Gloria Taraniya Ambrosia has been offering instruction in Theravada Buddhist teachings and practices since 1990. She is a student of the western forest sangha, the disciples of Ajahn Sumedho and Ajahn Chah, and is a Lay Buddhist Minister in association with Abhayagiri Buddhist Monastery in California. She served as resident teacher of the Insight Meditation Society in Barre, Massachusetts from 1996 through 1999. Taraniya teaches at the Barre Center for Buddhist Studies and at Dhamma centers in the United States.
This talk addresses several potential difficulties in practice – attaching to ideas about mindfulness and concentration, thinking that nothing is happening in practice, feeling half here and half not, and the tendency to “do” the practice.
The Buddha defines three kinds of conceit—conceit itself (māna), the inferiority complex (omāna), and arrogance (atimāna). Conceit is a player in giving rise to a sense of self and perpetuating it though ignorance. This talk offers practical guidance to help meditators see conceit and uproot it through understanding and insight.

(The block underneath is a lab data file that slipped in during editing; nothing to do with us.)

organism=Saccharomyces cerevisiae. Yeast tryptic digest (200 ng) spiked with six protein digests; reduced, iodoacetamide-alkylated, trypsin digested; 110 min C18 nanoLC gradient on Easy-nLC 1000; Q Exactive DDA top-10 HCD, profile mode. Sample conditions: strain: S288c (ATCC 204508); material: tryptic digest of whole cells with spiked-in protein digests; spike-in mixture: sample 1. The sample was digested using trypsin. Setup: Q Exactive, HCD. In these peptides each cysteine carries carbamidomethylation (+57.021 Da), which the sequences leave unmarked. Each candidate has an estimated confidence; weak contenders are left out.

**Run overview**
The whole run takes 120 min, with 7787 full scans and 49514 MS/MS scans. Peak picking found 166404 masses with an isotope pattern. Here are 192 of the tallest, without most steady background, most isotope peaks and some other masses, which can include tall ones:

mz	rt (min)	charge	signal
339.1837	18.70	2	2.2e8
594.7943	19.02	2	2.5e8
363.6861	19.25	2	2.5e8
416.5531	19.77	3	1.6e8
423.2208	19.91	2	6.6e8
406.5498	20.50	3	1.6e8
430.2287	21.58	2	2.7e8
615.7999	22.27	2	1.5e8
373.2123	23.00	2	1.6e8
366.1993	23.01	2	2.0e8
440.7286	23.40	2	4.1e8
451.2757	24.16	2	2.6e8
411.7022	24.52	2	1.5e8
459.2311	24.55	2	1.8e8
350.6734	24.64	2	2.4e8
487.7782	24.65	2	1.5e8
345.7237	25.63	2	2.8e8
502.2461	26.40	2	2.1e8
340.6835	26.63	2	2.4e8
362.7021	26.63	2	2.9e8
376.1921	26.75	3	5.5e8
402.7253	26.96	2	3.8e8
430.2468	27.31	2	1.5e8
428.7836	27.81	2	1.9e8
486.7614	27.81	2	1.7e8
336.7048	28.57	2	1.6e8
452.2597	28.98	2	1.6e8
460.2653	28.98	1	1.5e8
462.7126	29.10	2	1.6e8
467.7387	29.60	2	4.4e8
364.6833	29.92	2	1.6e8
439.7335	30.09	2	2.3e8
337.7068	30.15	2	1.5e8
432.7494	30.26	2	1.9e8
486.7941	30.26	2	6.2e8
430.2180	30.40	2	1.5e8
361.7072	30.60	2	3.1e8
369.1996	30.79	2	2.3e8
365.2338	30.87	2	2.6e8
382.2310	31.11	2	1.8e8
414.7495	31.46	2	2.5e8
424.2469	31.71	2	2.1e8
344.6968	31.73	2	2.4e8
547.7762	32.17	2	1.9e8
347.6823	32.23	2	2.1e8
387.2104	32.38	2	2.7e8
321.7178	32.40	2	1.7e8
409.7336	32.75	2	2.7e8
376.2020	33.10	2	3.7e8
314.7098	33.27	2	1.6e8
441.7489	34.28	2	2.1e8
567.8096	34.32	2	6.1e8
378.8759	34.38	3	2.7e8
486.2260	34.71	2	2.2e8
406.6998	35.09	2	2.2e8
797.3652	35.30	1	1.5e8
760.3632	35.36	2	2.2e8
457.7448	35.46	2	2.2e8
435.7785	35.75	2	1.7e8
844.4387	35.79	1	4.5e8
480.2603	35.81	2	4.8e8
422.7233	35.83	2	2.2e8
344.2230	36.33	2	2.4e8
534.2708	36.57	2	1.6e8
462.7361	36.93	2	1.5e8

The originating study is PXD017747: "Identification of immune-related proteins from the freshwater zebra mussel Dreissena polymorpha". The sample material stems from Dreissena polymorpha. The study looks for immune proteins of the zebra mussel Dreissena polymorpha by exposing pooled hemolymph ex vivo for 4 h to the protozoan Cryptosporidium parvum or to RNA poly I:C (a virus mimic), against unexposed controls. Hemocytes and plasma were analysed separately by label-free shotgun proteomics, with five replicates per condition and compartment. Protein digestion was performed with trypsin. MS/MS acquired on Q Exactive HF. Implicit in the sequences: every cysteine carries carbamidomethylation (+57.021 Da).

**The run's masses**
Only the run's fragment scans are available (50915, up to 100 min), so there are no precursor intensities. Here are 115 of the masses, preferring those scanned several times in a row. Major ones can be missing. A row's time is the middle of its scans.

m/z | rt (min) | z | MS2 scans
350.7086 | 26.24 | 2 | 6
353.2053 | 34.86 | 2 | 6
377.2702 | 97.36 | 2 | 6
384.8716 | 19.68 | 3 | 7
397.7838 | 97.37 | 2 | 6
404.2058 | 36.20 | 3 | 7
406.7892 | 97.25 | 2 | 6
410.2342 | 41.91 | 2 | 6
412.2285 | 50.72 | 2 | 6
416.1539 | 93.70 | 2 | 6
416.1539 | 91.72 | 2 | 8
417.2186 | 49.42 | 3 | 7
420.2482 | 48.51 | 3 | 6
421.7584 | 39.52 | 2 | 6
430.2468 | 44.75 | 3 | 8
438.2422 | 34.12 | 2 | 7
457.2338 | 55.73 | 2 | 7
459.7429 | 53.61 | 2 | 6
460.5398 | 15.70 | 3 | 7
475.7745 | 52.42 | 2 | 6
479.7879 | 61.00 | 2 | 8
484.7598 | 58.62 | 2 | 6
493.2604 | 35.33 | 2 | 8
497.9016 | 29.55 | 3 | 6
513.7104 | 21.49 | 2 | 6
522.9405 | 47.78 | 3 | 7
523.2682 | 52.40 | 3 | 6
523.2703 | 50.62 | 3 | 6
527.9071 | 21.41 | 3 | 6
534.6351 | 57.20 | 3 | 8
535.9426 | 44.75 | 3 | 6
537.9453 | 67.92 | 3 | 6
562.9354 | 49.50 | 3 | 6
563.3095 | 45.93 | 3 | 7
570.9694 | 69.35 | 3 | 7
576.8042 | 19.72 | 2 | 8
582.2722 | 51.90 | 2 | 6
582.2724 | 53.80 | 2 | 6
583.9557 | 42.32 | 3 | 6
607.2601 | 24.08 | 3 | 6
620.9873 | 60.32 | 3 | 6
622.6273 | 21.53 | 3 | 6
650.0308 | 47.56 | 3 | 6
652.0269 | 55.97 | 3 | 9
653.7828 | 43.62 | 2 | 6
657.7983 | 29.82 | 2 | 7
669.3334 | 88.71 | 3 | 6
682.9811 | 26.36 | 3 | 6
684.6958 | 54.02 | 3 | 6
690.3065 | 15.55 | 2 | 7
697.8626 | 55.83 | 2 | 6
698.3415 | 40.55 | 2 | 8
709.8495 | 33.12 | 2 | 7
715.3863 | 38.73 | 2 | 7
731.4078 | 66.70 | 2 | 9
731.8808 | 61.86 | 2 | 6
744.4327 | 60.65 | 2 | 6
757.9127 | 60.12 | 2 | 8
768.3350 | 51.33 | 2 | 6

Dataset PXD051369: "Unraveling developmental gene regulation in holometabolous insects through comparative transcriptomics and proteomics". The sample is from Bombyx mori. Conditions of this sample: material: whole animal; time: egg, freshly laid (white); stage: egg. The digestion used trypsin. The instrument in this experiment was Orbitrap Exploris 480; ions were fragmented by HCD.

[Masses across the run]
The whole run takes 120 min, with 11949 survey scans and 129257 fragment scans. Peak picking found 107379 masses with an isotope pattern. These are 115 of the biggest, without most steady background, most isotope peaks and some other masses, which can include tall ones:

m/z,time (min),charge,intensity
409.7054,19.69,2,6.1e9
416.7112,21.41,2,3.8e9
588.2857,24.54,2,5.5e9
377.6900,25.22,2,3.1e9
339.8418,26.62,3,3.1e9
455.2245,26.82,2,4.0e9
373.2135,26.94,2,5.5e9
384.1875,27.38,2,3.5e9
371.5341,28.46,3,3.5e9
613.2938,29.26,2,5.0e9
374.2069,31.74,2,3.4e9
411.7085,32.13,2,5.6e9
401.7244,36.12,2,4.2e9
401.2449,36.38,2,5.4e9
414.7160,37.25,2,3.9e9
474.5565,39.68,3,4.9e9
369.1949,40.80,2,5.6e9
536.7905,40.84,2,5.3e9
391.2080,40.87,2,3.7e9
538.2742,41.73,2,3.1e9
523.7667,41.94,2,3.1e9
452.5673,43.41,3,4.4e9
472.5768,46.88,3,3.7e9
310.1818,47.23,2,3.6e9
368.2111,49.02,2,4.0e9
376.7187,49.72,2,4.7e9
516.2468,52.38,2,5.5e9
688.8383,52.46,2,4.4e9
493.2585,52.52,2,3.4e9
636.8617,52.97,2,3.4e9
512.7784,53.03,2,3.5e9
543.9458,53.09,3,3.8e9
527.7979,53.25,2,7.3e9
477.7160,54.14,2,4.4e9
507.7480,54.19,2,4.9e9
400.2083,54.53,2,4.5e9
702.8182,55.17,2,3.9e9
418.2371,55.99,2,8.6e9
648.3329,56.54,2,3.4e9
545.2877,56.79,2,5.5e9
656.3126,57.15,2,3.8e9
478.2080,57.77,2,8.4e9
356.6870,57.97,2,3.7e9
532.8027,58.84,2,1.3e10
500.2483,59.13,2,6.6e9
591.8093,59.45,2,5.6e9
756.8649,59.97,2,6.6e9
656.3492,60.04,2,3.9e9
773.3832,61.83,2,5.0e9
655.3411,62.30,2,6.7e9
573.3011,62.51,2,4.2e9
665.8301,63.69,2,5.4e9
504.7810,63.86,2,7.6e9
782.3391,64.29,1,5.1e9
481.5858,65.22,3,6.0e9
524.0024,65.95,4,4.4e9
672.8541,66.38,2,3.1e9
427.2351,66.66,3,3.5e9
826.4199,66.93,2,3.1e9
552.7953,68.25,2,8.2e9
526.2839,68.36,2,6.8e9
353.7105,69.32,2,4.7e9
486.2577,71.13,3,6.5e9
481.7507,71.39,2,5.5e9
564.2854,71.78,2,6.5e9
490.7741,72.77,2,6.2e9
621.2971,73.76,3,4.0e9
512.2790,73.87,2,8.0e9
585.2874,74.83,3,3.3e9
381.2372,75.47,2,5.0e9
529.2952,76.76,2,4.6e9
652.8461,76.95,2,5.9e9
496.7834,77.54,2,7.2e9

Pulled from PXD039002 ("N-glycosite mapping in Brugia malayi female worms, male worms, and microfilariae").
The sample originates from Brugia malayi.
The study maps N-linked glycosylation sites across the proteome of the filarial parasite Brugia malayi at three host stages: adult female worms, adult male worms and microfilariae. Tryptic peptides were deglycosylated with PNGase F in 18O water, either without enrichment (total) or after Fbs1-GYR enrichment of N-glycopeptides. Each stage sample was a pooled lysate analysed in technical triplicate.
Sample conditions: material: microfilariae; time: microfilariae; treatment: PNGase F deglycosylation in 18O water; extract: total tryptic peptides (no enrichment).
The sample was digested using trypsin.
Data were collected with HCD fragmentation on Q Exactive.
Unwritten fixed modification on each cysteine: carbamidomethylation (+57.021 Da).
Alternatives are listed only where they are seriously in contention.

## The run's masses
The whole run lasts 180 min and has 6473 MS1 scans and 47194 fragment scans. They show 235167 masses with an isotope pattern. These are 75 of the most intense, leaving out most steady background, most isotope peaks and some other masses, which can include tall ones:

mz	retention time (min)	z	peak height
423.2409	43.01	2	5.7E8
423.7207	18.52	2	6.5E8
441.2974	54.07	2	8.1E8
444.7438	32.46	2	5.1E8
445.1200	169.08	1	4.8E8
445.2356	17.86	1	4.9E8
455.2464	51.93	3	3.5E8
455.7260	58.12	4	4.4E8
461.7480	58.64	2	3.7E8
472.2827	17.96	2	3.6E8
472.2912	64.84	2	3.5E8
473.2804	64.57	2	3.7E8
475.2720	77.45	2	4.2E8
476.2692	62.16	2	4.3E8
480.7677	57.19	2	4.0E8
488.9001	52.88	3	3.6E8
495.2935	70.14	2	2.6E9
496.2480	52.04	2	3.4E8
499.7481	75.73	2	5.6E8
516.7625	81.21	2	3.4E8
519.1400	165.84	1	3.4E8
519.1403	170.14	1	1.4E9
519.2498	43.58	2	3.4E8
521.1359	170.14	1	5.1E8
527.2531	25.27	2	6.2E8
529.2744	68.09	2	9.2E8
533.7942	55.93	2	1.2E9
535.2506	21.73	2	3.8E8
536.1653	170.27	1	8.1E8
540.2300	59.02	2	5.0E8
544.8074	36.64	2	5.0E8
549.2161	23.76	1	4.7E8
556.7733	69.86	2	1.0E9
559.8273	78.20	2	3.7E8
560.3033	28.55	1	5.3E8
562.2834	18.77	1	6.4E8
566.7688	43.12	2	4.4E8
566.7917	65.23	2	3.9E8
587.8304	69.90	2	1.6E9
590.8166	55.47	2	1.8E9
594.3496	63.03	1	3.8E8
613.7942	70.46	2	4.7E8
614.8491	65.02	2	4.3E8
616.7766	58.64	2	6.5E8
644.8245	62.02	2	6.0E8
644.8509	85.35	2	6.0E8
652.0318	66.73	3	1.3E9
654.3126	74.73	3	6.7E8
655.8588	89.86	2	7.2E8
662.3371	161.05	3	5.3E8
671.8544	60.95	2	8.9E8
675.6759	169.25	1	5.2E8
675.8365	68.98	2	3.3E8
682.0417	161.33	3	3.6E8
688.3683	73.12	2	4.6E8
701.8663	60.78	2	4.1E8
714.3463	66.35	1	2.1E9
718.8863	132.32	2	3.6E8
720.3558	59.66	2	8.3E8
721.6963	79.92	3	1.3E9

This talk outlines the Buddha’s teaching on the three forms of craving—craving for sensual pleasures, craving for becoming, and craving for non-becoming. Taraniya encourages the practitioner to use the retreat environment to observe craving in what may seem like minor or insignificant moments. These moments hold potential for major insights.
Given the conflicts, wars, and divisiveness over the past year, many people ask, “How do we practice with all of this?” Taraniya offers reflections on opening to difficulty, making practical adjustments in our lives to support inner balance, and increasing our capacity to manage mindstates through understanding and wisdom.
The Buddha never denied or affirmed the existence of a self. He merely noted that when we relate to the body, feeling perception, formations and consciousness with attachment, we suffer. Non-identification with the body and mind frees us.
This talk examines both the classical and subtle meaning of going to the Sangha for refuge. The classical refuge in Sangha involves going forth into monastic life and/or turning to elders for guidance along the way. The subtle refuge involves knowing directly the happiness that comes from keeping impeccable silā.
This talk examines both the classical and subtle meaning of going to the Dhamma for refuge. The classical refuge in Dhamma involves refuge in the teachings of the Buddha as set forth in the Pāli Canon. The subtle refuge involves taking refuge in things as they really are … understanding the subtle truths underlying all experience.